Having a goal is the easy part. Anyone can sit around and think about losing more weight, earning more money or getting their dream job but not everyone has the capacity to endure the work and pain it'll take to achieve those goals. Therefore, the real challenge is not determining if you want the result but if you are willing to accept the sacrifices required to achieve your goal. Essentially, do you want the mundane process that comes before the excitement and glory of the outcome?

As a graduate, it can be easy to sit around and think what job you could do or would like to do but it is an entirely different thing to accept the tradeoffs that come with getting it. The reality is everybody wants a great job but few people are willing to put the work in to actually get one.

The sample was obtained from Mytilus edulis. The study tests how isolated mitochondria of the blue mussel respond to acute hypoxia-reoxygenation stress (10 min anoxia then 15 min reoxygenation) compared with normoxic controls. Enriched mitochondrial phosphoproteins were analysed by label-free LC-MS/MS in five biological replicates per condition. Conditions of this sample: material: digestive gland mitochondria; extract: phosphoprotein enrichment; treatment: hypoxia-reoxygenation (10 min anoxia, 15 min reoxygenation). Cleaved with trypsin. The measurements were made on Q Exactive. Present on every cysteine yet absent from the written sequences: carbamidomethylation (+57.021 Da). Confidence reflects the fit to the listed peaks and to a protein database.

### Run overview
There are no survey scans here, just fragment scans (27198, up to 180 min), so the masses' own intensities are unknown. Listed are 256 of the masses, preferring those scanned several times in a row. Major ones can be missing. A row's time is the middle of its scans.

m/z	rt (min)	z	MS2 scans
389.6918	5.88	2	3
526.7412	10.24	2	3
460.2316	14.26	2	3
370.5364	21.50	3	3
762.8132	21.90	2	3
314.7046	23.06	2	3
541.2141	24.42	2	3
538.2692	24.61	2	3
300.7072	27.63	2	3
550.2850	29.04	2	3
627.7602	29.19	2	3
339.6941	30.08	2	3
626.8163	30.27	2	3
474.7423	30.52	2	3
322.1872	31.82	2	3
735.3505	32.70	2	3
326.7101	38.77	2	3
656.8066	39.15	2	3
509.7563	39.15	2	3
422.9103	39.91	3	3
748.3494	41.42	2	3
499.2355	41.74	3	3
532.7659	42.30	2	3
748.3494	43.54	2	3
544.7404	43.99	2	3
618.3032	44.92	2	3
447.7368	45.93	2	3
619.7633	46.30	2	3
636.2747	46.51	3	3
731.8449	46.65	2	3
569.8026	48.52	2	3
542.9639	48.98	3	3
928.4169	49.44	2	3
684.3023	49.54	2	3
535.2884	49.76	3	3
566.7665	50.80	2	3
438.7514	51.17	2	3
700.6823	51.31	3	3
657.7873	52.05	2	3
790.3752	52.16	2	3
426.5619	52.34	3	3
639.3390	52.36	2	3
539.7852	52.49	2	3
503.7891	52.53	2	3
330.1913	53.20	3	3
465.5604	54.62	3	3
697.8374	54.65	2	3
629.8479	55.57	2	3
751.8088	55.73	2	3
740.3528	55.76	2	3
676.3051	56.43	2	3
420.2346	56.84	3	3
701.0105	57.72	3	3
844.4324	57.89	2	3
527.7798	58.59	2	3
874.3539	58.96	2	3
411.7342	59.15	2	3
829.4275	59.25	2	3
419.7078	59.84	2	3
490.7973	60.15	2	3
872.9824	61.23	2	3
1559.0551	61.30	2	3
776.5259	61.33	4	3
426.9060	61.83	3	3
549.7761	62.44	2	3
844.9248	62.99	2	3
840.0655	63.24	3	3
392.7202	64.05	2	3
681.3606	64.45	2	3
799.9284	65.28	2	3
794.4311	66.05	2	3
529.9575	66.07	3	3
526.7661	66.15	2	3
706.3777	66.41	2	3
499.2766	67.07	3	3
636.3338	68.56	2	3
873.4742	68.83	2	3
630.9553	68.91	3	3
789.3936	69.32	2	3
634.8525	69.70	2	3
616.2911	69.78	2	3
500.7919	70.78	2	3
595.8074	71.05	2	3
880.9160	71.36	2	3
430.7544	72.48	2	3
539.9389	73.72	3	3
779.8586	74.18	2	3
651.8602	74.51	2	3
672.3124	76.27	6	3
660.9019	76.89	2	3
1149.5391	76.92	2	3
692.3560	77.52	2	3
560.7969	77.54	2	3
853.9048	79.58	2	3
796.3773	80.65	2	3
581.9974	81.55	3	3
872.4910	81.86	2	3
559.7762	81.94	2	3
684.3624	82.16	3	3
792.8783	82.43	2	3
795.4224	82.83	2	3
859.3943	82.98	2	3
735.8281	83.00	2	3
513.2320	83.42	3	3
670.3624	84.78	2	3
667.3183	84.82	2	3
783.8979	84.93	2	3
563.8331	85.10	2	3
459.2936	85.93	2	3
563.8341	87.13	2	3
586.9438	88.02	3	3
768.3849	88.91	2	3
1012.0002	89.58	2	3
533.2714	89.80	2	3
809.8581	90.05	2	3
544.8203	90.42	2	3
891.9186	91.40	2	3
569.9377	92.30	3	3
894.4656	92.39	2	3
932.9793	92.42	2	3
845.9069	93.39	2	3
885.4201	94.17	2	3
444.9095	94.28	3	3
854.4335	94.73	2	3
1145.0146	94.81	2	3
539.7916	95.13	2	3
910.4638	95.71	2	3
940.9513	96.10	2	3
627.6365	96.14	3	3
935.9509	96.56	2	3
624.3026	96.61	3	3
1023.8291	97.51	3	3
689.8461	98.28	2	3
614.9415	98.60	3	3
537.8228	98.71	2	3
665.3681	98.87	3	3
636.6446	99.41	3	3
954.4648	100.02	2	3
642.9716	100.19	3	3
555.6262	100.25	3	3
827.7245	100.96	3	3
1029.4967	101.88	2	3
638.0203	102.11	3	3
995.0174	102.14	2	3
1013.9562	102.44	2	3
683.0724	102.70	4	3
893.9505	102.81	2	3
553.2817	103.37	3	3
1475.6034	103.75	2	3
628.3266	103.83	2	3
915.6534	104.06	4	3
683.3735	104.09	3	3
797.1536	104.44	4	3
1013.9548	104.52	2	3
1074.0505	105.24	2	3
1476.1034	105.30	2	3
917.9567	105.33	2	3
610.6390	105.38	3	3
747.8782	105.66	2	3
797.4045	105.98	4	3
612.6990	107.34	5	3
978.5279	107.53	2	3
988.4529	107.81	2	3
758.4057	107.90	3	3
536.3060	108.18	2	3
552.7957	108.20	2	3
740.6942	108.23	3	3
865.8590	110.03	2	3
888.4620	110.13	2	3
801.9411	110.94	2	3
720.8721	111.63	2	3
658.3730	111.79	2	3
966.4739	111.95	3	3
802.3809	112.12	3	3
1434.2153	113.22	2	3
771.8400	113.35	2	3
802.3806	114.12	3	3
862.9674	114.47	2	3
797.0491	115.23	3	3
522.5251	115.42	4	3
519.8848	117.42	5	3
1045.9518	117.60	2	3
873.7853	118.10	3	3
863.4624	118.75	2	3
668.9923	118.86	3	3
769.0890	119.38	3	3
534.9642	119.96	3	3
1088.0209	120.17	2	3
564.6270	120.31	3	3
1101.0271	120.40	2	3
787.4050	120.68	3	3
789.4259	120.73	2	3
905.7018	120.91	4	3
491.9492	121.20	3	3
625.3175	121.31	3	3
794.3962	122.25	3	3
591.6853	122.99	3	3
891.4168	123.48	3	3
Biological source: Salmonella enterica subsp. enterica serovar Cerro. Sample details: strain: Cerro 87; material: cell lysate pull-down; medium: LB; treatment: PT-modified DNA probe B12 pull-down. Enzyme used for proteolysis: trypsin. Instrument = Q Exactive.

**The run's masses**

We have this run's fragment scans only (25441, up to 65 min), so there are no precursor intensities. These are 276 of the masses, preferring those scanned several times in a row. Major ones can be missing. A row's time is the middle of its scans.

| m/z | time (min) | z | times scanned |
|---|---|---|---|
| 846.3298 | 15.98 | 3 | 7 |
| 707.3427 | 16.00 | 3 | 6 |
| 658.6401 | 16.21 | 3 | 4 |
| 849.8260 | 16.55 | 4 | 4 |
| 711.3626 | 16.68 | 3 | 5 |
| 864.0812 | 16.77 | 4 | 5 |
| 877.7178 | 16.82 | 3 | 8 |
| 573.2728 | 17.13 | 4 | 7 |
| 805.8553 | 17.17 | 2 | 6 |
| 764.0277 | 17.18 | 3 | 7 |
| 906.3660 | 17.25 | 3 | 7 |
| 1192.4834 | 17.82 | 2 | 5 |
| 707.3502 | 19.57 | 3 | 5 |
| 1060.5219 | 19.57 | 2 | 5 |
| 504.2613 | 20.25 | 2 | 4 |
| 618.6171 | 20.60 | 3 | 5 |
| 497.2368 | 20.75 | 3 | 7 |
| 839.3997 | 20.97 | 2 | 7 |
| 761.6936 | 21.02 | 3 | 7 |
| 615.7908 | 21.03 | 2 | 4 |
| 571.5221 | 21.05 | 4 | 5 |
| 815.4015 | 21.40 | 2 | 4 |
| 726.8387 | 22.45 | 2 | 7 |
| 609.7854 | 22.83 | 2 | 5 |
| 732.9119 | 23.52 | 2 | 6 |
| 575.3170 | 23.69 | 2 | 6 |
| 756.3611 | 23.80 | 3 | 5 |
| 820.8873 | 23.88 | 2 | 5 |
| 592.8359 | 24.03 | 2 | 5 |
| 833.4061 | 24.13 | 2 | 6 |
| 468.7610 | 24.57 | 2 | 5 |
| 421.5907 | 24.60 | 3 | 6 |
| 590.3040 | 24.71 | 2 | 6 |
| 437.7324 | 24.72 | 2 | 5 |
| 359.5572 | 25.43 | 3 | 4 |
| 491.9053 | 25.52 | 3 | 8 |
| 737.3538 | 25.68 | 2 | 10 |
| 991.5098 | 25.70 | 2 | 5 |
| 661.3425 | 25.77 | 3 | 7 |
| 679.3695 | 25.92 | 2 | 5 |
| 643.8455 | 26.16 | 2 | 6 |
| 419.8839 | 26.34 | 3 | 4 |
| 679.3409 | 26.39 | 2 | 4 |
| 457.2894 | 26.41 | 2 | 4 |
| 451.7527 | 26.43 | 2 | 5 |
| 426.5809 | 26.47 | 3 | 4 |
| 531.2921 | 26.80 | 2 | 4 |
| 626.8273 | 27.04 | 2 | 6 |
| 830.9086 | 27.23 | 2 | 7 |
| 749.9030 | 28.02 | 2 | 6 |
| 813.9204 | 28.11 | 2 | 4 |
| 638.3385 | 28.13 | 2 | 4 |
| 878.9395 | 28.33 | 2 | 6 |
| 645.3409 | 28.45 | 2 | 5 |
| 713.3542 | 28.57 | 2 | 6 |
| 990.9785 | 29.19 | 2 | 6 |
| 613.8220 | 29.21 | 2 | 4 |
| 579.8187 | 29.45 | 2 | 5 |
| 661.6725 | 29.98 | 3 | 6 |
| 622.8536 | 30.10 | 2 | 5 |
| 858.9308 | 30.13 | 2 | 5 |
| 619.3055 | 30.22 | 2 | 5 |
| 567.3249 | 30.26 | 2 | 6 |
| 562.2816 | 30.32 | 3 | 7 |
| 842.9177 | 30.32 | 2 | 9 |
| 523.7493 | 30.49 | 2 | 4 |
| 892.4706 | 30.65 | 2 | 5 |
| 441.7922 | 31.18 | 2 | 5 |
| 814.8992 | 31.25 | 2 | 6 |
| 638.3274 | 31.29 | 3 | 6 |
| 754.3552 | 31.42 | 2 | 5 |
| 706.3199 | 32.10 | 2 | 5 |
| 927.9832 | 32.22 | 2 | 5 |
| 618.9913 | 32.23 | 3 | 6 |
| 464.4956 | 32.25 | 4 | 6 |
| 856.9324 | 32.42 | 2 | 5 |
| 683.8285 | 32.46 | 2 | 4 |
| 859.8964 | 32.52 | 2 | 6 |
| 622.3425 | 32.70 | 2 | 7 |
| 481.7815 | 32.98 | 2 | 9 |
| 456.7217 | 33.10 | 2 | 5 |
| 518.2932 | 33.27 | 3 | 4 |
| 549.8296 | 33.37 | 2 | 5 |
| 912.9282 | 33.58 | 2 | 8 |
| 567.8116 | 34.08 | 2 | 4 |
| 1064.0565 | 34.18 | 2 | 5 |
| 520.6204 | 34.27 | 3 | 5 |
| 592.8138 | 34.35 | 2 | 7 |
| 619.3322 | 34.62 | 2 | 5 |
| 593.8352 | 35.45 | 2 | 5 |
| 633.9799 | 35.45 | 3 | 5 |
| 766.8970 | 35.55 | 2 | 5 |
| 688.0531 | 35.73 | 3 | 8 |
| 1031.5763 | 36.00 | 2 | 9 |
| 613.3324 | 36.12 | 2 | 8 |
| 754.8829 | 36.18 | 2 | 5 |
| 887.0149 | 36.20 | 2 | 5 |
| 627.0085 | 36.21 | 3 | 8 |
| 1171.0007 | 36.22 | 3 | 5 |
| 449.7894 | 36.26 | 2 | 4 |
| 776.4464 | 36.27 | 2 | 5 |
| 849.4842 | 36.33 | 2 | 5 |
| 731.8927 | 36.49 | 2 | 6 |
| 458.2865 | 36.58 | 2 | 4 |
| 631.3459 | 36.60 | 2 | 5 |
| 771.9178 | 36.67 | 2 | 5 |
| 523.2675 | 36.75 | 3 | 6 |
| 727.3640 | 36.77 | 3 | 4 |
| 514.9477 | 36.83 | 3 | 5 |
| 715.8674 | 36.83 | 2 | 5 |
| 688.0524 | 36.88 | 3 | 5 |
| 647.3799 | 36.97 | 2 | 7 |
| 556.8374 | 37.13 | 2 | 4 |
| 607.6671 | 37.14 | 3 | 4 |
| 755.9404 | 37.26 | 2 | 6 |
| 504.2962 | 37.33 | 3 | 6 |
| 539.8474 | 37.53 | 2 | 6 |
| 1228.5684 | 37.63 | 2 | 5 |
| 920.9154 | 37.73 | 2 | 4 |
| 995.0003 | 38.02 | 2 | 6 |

How to set goals

  • Get laser-focused

What often looks like a problem of goal setting is actually a problem of goal selection. What we really need is not bigger and better goals, but better focus. In life, it's natural for goals to emerge and for us to get excited about new opportunities. This can often lead to what psychologists refer to as “goal competition" which suggests that one of the greatest barriers to achieving your goals is often the other goals you have.

For example, imagine you have five goals, one of which is to find a new job. In theory, you'd split your time proportionately between each goal and progress would be relatively linear for all five. However, given they are competing with one another for your time and attention, both finite resources, it's natural to have to reorganise your priorities to the goal or goals that are most important.

The well-worn excuses of "there aren't enough hours in the day" or "if only I had the time" is more indicative of someone who simply needs to focus more on their most important one or two goals than people who are actually time-poor.